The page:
Since he announced his bid for the presidency in 2015, Donald Trump has kept a tight circle around him. He has generally kept his own counsel, enraging many “experts.” Trump also waged the most unorthodox presidential campaign in modern history—cobbling together an unlikely coalition of voters (many of whom were Democrats), bucking Republican orthodoxy, and dazzling the self-appointed gatekeepers in the Democratic Party’s kept media. The president has managed to outwit and outmatch his rivals at almost every turn. A leader like that needs equally unorthodox people working for him, running the government’s day-to-day operations.

But so far, Trump hasn’t had that. It’s nice to see the president finally taking charge of his wayward personnel.

The president’s America First agenda has been undermined at every step by the incompetence and unoriginality of the majority of his advisers. Recently, Trump has been shedding high-profile figures from his administration. Tillerson likely won’t be the last. While the staff changes have garnered negative press, the results have worked out fairly well from a policy standpoint.

Trump circumvented his own government and announced the tariffs on steel and aluminum. While I remain worried that the president might spark a trade war with allies that we need to compete with China, the fact is that several countries have expressed a willingness to work with America on better trade deals. In foreign policy, Trump announced one of the greatest breakthroughs with North Korea in decades—and Tillerson was unaware.

Maybe it’s time to just let the president do his own thing. Clearly, Trump is uncomfortable deferring too much to his advisers. This is made doubly problematic, because much of the government is opposed to Trump’s presidency and actively works to undermine his orders. During the campaign, Trump’s small cadre of campaign advisers would say “let Trump be Trump.” Yet since taking office, top administration officials have done everything in their power to hem in the president—despite Trump’s winning instincts and the desires of Trump’s base of supporters.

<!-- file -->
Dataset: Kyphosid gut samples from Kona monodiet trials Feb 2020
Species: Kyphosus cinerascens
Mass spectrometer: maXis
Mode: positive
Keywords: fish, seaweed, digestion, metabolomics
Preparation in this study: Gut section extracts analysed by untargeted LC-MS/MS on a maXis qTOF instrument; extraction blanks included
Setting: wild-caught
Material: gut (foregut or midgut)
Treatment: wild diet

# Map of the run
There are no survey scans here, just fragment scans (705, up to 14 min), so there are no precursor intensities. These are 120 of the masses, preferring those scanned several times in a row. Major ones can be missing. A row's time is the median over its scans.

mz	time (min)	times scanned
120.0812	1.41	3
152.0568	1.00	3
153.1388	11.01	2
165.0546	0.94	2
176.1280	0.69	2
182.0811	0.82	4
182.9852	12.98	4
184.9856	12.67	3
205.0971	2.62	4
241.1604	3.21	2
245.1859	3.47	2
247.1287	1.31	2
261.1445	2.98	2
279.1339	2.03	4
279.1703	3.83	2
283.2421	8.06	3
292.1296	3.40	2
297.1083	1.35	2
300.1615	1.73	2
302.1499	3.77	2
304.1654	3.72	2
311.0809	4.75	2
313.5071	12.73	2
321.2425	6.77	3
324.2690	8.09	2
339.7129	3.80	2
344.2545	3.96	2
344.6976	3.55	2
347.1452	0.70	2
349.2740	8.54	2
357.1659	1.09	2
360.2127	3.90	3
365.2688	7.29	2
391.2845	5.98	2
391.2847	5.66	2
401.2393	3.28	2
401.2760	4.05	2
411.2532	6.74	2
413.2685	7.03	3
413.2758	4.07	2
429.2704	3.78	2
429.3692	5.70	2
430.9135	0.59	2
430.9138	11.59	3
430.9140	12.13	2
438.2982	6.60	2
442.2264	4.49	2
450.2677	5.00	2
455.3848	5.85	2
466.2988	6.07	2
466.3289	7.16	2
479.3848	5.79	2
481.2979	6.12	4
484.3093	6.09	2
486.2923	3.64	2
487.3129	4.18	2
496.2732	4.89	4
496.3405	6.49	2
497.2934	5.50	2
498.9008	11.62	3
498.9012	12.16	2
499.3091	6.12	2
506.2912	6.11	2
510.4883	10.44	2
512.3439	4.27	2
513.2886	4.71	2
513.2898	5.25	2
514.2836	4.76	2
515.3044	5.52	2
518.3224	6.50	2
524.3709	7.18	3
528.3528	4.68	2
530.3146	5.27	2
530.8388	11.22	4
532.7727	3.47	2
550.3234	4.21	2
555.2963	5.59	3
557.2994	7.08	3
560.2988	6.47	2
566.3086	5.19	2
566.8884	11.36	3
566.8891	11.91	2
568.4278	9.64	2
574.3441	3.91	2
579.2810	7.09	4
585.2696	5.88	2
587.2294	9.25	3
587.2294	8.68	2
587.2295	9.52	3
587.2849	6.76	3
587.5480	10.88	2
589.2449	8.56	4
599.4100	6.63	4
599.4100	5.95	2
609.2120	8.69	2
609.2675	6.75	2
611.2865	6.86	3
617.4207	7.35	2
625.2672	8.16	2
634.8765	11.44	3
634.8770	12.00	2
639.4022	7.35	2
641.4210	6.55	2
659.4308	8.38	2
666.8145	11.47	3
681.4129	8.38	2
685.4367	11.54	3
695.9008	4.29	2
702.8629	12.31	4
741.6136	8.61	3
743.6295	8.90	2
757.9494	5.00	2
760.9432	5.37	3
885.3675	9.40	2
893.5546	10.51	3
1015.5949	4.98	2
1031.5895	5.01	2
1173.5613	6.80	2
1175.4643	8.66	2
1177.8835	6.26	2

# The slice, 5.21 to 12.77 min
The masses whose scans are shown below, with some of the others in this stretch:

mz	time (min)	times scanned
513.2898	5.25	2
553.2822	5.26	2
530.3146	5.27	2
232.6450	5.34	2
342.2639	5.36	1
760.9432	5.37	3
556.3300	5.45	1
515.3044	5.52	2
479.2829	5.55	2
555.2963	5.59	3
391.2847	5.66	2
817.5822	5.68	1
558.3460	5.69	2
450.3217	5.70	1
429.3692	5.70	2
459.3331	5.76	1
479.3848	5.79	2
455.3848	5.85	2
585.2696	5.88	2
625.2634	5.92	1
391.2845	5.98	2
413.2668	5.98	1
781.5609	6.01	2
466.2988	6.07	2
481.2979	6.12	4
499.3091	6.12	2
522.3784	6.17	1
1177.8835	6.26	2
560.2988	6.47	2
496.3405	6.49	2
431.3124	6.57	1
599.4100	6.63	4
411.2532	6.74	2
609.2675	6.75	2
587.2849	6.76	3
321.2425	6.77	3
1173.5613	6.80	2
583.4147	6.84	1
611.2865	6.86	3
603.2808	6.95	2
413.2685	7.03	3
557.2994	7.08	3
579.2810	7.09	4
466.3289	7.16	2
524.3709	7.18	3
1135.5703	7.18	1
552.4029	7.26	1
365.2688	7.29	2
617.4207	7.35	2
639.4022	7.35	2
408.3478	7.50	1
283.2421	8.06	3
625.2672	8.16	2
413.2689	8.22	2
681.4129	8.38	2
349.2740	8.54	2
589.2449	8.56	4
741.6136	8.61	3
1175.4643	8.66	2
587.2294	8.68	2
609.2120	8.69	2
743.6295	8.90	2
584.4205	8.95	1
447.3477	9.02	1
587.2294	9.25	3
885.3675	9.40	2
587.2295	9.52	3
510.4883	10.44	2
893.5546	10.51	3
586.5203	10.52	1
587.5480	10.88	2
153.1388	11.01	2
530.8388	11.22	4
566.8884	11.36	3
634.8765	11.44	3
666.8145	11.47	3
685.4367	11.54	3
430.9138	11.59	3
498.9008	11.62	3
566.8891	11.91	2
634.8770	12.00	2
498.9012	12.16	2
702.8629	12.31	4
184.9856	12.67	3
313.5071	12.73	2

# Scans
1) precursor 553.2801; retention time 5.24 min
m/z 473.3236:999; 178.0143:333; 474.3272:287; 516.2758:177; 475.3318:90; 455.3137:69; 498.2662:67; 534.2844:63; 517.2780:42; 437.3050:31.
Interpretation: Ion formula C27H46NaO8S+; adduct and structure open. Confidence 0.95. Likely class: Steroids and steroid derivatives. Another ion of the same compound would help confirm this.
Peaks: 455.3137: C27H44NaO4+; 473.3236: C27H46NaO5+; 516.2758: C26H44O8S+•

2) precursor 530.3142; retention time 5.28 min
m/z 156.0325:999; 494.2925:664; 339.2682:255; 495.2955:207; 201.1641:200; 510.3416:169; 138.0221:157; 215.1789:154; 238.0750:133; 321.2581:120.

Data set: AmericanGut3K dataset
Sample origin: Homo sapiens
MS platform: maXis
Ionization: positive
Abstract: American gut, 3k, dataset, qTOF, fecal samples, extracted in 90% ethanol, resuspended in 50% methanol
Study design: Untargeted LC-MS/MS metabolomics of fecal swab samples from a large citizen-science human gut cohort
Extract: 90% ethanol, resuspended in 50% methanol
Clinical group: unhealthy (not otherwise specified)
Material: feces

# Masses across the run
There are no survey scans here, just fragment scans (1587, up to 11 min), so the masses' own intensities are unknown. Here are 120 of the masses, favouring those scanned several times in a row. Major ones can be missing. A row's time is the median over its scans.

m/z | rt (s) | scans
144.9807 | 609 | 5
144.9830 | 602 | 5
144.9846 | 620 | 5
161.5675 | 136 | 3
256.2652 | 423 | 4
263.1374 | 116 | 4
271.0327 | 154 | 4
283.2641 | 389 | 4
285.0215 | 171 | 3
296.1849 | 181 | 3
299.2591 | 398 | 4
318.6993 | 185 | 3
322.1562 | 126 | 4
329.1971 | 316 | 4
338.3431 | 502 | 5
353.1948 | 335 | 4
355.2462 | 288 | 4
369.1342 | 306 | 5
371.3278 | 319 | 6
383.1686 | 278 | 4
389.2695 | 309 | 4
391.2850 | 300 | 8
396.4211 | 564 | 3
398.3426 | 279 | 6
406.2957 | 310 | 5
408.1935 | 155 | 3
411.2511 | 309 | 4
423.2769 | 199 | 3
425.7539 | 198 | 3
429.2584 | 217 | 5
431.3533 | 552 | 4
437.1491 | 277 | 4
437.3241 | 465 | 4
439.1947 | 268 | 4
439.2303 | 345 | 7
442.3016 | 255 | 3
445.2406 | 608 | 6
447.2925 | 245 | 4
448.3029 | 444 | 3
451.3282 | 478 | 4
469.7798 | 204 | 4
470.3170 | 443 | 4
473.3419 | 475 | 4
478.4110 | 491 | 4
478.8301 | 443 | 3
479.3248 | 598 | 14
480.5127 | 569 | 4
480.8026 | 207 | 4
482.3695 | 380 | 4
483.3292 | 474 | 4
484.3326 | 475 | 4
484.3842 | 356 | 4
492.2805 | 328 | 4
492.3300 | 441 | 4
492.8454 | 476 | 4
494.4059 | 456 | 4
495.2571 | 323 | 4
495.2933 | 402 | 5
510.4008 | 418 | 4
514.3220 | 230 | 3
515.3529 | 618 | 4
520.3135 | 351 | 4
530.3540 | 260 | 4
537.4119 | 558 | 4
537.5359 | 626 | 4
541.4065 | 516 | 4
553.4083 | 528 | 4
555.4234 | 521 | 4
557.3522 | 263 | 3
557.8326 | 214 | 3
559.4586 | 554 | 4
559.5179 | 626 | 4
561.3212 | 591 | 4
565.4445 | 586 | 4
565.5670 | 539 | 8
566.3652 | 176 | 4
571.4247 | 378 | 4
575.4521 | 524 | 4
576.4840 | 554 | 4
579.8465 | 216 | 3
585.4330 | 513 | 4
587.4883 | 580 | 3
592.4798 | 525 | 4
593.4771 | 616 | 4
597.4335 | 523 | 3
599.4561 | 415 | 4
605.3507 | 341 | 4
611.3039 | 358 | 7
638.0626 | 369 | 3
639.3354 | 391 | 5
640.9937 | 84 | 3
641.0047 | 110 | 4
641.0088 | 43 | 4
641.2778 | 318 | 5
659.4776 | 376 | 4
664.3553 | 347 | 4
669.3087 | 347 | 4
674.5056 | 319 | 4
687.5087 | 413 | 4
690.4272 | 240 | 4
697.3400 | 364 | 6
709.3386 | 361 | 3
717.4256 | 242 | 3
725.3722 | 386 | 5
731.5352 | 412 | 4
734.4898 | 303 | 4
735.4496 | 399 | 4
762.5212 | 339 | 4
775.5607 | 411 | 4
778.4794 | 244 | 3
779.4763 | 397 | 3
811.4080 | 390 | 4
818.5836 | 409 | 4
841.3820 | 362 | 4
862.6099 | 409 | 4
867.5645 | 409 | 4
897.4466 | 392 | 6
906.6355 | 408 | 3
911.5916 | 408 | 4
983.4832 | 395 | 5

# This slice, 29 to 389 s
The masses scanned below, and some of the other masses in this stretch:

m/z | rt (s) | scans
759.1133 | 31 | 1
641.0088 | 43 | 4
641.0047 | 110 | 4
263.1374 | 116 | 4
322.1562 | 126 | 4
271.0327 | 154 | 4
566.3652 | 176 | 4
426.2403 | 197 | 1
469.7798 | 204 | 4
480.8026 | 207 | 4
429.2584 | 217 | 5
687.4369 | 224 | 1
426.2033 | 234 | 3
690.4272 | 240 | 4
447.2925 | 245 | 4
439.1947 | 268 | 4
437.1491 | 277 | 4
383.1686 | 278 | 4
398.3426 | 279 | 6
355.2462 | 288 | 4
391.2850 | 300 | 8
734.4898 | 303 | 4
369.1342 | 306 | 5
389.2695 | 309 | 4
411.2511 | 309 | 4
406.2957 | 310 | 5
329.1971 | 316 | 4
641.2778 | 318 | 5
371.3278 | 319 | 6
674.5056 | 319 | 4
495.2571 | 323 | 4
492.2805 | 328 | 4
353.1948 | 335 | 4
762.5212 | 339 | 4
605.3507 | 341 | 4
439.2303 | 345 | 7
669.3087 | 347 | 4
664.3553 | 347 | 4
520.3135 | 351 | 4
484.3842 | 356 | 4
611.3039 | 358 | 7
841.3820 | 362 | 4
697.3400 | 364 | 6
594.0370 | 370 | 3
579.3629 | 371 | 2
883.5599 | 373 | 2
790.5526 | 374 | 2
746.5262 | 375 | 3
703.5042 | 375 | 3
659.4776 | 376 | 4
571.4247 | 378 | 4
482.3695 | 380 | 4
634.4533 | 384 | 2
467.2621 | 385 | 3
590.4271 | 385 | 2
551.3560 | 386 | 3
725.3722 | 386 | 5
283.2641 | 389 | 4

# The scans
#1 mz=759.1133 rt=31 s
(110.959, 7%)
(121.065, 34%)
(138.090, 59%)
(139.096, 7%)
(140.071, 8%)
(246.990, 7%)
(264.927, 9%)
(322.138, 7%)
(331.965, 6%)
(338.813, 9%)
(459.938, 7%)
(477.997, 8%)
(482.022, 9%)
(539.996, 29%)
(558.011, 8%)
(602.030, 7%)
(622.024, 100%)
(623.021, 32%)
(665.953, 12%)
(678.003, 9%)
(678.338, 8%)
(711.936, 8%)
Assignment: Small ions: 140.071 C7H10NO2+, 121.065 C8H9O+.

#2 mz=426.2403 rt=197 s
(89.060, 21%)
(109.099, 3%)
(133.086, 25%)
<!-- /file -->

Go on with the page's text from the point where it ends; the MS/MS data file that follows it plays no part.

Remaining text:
Referring to the firing of Tillerson, President Trump said, “I’m really at a point where we’re getting very close to having the Cabinet and other things that I want.” Yes, but it’s more than a year into his presidency. How sad that it took this long. And, by the way, there are countless Trump nominees that are being held up by the Republican-controlled Congress because these nominees will not conform to the ways of the swamp.

Mike Pompeo is walking into a mess at the State Department, but he might be able to rebuild the ailing place from the ground up. Given Pompeo’s status as the “Trump Whisperer,” American foreign policy might start to align better with the president’s inclinations—and, therefore, with those of the people who elected him, rather than with the will of a handful of unelected bureaucrats.

Tillerson’s removal is a huge win for President Trump’s America First program.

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Photo credit: Alex Wong/Getty Images

About the Author:

Brandon J. Weichert
Brandon J. Weichert is a contributing editor to American Greatness. A former Republican congressional staffer and national security expert, he also runs "The Weichert Report" (, an online journal of geopolitics. He holds master's degree in statecraft and national security from the Institute of World Politics in Washington, D.C. He is also an associate member of New College at Oxford University and holds a B.A. in political science from DePaul University. He is currently completing a book on national security space policy due out next year.